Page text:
with gallery/video: Missing Ann Arbor street signs: Sophomoric humor, common names and college keepsakes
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- Related video: Along the roads of Ann Arbor's most frequently missing signs
Just north of downtown Ann Arbor sits a tiny one-way street connecting Carey Street and North State Street.
Once on the road, there’s no way of actually knowing because there are no street signs along it. The name of the street makes it pretty obvious why.
It’s the three-block stretch of High Street.
Melanie Maxwell | AnnArbor.com
“I don’t know where it went or what happened to it, or if the city is planning to replace it, but it’s a short street so I guess it doesn’t matter that much,” Hollins said.
According to city records, signs on 27 of the more than 1,000 streets in Ann Arbor have been replaced two or more times in the past five years, including High Street. Though the city doesn’t track why street signs need to be replaced, with street names like Easy, High, Morehead and Hiscock on the list, it’s probably safe to assume many are stolen by young people looking for a cheap laugh.
"I don’t know if I think a couple kids stealing street signs is exactly the most dangerous thing in Ann Arbor it’s not that big of a deal to me,” said Clare Croft, who lives at the corner of Gott and Hiscock streets, both of which are on the city’s replacement list.
The signs at that unfortunately named intersection stand roughly 30 feet in the air - about three times as high as the signs in the surrounding area - to ward off theft.
Croft said she believes foot traffic minimizes theft as well.
“I feel like this is a very busy intersection, actually, so you’d have to have a pretty big desire to get those signs with all the people walking around here,” Croft said.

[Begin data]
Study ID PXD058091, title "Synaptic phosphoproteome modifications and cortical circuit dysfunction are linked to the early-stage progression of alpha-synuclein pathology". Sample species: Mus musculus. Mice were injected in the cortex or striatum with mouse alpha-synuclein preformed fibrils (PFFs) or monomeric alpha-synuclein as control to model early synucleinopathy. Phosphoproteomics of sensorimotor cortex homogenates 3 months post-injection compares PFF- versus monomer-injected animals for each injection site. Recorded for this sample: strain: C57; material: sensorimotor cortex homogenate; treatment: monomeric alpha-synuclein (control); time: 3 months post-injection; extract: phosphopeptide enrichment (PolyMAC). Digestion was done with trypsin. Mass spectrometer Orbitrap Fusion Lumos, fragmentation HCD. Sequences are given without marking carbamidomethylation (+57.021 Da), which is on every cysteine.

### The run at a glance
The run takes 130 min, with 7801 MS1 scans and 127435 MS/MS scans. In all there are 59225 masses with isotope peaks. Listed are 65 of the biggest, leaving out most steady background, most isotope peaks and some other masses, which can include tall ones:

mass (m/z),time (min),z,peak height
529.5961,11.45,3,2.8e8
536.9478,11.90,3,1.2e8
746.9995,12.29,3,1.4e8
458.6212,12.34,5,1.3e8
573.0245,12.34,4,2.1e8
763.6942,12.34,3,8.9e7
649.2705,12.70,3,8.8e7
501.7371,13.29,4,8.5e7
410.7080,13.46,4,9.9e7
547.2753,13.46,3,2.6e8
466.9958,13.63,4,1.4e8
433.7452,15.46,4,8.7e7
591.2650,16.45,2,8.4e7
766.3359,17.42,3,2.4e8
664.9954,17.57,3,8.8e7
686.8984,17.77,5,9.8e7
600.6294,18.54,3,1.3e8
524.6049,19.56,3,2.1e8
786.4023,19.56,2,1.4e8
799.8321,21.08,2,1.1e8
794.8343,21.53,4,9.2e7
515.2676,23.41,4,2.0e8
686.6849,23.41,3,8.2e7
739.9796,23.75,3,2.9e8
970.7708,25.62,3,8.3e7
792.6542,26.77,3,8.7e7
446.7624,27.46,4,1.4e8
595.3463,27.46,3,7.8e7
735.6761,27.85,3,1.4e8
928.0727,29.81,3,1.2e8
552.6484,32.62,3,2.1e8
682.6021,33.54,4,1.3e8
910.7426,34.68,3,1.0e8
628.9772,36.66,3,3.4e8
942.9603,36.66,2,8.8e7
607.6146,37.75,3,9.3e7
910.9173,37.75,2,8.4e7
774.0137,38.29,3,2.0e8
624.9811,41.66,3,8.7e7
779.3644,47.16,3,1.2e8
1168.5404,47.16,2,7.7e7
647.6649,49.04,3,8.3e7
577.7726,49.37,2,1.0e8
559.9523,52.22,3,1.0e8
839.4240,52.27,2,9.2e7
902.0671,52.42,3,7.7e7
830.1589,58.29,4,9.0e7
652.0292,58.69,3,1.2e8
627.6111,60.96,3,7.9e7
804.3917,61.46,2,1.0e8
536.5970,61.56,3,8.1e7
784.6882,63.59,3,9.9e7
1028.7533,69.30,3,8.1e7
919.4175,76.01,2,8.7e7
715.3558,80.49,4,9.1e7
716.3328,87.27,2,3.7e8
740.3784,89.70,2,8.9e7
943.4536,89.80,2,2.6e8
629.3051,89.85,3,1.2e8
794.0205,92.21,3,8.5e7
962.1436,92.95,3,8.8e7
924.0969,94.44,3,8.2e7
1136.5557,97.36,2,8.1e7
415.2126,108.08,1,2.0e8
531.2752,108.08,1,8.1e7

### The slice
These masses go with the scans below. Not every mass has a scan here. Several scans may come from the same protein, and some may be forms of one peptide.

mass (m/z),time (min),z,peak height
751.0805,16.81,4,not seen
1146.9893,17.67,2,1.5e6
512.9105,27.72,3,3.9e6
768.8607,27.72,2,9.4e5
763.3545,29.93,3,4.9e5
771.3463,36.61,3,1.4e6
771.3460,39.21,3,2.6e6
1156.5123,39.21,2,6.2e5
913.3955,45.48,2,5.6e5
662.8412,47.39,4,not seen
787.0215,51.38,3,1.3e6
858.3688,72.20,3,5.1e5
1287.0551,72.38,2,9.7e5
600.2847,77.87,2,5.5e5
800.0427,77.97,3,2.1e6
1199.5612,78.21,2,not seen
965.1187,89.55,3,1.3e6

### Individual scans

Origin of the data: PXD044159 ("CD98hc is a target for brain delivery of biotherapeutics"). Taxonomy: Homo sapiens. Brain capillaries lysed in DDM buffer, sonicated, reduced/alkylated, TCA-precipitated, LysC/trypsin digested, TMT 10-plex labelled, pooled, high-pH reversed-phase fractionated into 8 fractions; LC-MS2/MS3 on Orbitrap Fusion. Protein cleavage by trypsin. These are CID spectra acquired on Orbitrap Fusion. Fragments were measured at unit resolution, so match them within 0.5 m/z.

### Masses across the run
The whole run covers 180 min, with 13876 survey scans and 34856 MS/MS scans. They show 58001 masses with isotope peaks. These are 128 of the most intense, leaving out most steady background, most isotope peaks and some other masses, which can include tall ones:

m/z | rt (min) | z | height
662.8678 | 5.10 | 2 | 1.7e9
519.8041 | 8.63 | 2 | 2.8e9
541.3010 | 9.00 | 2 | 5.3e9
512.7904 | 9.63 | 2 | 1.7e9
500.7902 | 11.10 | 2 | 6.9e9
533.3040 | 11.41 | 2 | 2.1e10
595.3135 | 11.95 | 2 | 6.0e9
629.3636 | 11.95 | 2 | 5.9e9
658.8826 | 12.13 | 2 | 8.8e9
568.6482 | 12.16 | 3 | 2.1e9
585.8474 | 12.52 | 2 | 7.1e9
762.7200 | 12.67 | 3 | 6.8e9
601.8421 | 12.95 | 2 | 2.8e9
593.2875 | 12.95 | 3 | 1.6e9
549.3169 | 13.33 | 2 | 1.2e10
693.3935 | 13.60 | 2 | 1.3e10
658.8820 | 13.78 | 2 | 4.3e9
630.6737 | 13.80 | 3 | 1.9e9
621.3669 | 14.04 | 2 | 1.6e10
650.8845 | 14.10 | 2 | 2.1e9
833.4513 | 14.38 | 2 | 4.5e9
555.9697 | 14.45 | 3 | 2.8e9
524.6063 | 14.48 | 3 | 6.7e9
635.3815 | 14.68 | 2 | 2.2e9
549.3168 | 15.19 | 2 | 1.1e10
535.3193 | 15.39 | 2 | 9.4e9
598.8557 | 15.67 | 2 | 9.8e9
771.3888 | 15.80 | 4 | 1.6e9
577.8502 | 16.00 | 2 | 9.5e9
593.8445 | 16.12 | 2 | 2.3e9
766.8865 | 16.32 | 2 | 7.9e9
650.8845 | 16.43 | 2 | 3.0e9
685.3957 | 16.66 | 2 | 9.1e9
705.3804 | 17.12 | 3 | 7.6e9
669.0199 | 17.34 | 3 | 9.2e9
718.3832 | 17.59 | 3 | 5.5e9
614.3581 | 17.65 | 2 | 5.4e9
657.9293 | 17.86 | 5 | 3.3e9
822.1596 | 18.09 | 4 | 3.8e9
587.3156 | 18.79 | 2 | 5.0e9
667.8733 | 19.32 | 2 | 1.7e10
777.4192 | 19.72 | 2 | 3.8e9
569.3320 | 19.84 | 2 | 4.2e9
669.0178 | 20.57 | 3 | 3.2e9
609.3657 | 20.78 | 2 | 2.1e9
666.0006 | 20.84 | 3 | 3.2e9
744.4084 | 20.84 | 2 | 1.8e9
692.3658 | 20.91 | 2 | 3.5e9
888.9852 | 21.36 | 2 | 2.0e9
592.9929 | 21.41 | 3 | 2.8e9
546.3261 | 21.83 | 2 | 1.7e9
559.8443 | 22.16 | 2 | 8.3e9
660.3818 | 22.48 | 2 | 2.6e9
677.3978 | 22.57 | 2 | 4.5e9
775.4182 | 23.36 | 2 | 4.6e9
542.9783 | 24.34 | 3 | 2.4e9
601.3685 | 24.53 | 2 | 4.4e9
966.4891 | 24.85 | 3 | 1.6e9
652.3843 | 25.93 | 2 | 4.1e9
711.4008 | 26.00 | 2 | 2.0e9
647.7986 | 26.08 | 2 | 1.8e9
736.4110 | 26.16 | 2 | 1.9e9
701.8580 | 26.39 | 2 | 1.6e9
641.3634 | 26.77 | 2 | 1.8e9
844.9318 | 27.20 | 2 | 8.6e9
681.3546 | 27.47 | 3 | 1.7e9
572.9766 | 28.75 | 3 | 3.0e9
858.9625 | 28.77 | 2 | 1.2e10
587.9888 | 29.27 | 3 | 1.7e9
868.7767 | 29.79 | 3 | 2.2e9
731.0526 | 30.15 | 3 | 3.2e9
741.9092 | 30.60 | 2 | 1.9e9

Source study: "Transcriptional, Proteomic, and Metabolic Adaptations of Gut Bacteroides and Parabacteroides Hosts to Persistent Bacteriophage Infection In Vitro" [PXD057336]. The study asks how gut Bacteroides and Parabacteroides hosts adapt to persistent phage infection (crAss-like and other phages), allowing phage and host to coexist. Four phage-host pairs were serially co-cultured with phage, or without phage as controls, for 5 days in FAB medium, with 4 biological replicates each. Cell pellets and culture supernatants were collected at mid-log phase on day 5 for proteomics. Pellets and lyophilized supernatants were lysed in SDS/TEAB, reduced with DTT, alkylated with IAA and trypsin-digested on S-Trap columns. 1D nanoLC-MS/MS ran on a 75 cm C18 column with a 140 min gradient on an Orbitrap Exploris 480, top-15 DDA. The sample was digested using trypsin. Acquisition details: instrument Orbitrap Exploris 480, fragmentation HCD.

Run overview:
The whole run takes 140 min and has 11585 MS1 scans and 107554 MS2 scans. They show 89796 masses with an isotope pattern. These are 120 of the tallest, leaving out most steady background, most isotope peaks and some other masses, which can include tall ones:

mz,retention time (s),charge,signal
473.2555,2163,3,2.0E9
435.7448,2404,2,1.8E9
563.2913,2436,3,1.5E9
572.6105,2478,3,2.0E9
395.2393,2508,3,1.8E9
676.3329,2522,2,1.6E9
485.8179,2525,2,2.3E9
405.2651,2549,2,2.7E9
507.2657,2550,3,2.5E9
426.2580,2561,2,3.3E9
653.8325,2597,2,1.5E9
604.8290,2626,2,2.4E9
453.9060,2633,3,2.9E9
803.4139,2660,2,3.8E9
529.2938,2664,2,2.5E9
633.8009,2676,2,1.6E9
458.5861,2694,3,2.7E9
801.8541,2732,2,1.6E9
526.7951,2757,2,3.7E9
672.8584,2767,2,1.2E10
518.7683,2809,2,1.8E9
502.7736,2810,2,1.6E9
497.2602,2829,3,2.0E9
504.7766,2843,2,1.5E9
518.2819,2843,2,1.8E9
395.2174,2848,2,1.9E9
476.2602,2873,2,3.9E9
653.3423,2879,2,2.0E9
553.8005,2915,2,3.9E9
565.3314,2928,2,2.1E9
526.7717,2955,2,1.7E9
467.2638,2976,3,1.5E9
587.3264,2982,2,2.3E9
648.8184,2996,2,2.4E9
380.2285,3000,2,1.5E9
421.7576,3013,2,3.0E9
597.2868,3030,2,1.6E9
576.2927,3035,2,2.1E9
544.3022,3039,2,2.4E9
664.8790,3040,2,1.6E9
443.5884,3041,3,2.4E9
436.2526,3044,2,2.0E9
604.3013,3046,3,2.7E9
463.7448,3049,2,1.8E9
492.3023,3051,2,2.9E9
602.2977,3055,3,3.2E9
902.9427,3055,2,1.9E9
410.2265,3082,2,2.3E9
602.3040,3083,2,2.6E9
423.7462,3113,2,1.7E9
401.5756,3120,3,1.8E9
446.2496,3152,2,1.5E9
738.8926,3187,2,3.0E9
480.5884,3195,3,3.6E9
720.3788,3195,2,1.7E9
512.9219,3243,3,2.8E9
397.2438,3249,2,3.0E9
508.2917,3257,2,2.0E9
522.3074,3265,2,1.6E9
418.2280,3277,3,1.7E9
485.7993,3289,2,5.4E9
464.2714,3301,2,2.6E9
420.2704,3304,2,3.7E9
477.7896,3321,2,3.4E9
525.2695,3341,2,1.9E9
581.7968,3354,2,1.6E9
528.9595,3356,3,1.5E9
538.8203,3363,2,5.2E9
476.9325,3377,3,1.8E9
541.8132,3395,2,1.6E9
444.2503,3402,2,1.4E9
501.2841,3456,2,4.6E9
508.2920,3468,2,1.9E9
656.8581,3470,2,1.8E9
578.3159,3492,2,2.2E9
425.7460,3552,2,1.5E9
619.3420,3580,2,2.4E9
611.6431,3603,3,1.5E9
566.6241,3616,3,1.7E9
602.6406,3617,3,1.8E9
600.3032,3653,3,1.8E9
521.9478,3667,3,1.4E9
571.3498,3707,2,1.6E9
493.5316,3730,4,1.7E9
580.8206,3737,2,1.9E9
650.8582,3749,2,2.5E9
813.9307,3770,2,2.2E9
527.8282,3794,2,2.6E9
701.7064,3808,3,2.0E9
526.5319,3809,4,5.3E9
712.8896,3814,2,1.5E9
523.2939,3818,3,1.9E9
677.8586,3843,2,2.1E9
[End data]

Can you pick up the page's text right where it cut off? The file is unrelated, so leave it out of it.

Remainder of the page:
Street signs on Morehead Street also stick out as mounted particularly high compared to those surrounding.
Melanie Maxwell | AnnArbor.com
A resident on Morehead Street knows which category his block falls under.
“Our street sign makes the list of everyone’s scavanger hunt,” the resident said via email.
Not every missing sign is related to sophomoric humor. Others on the list such as John and Elizabeth streets are common names that may have a higher amount of people seeking a keepsake.
According to the U.S. Social Security Administration, John was among the top 20 most popular given male names in the years that today’s undergraduate students would have been born, and Elizabeth was the ninth most popular given female name every year from 1990-94.
Undergraduate students are, of course, prime suspects the missing sign culprits with streets heavily populated by student housing and known for general debauchery on the list such as Greenwood and Oakland avenues and nearby Arch and Vaughn streets.
Mike Roarty, a 2008 University of Michigan graduate and former East University Avenue resident, said he and his friends found stealing a street sign was easier said - or rather, drunkenly considered - than done.
“On a whim we tried (to steal a sign on East University). We had a ladder and everything, but we got beat by technology it was screwed on there pretty good,” said Roarty. “We tried for about 15 minutes, then realized there was more beer left in the keg.”
Roarty said he and his roommates wanted the sign as memento from their college days and that buying one at a store or online just wouldn’t have been the same.
Roarty now lives in Chicago and said he hasn’t attempted to steal a sign since his college days.
“I’m not sure how much money is in that career field,” he said with a laugh.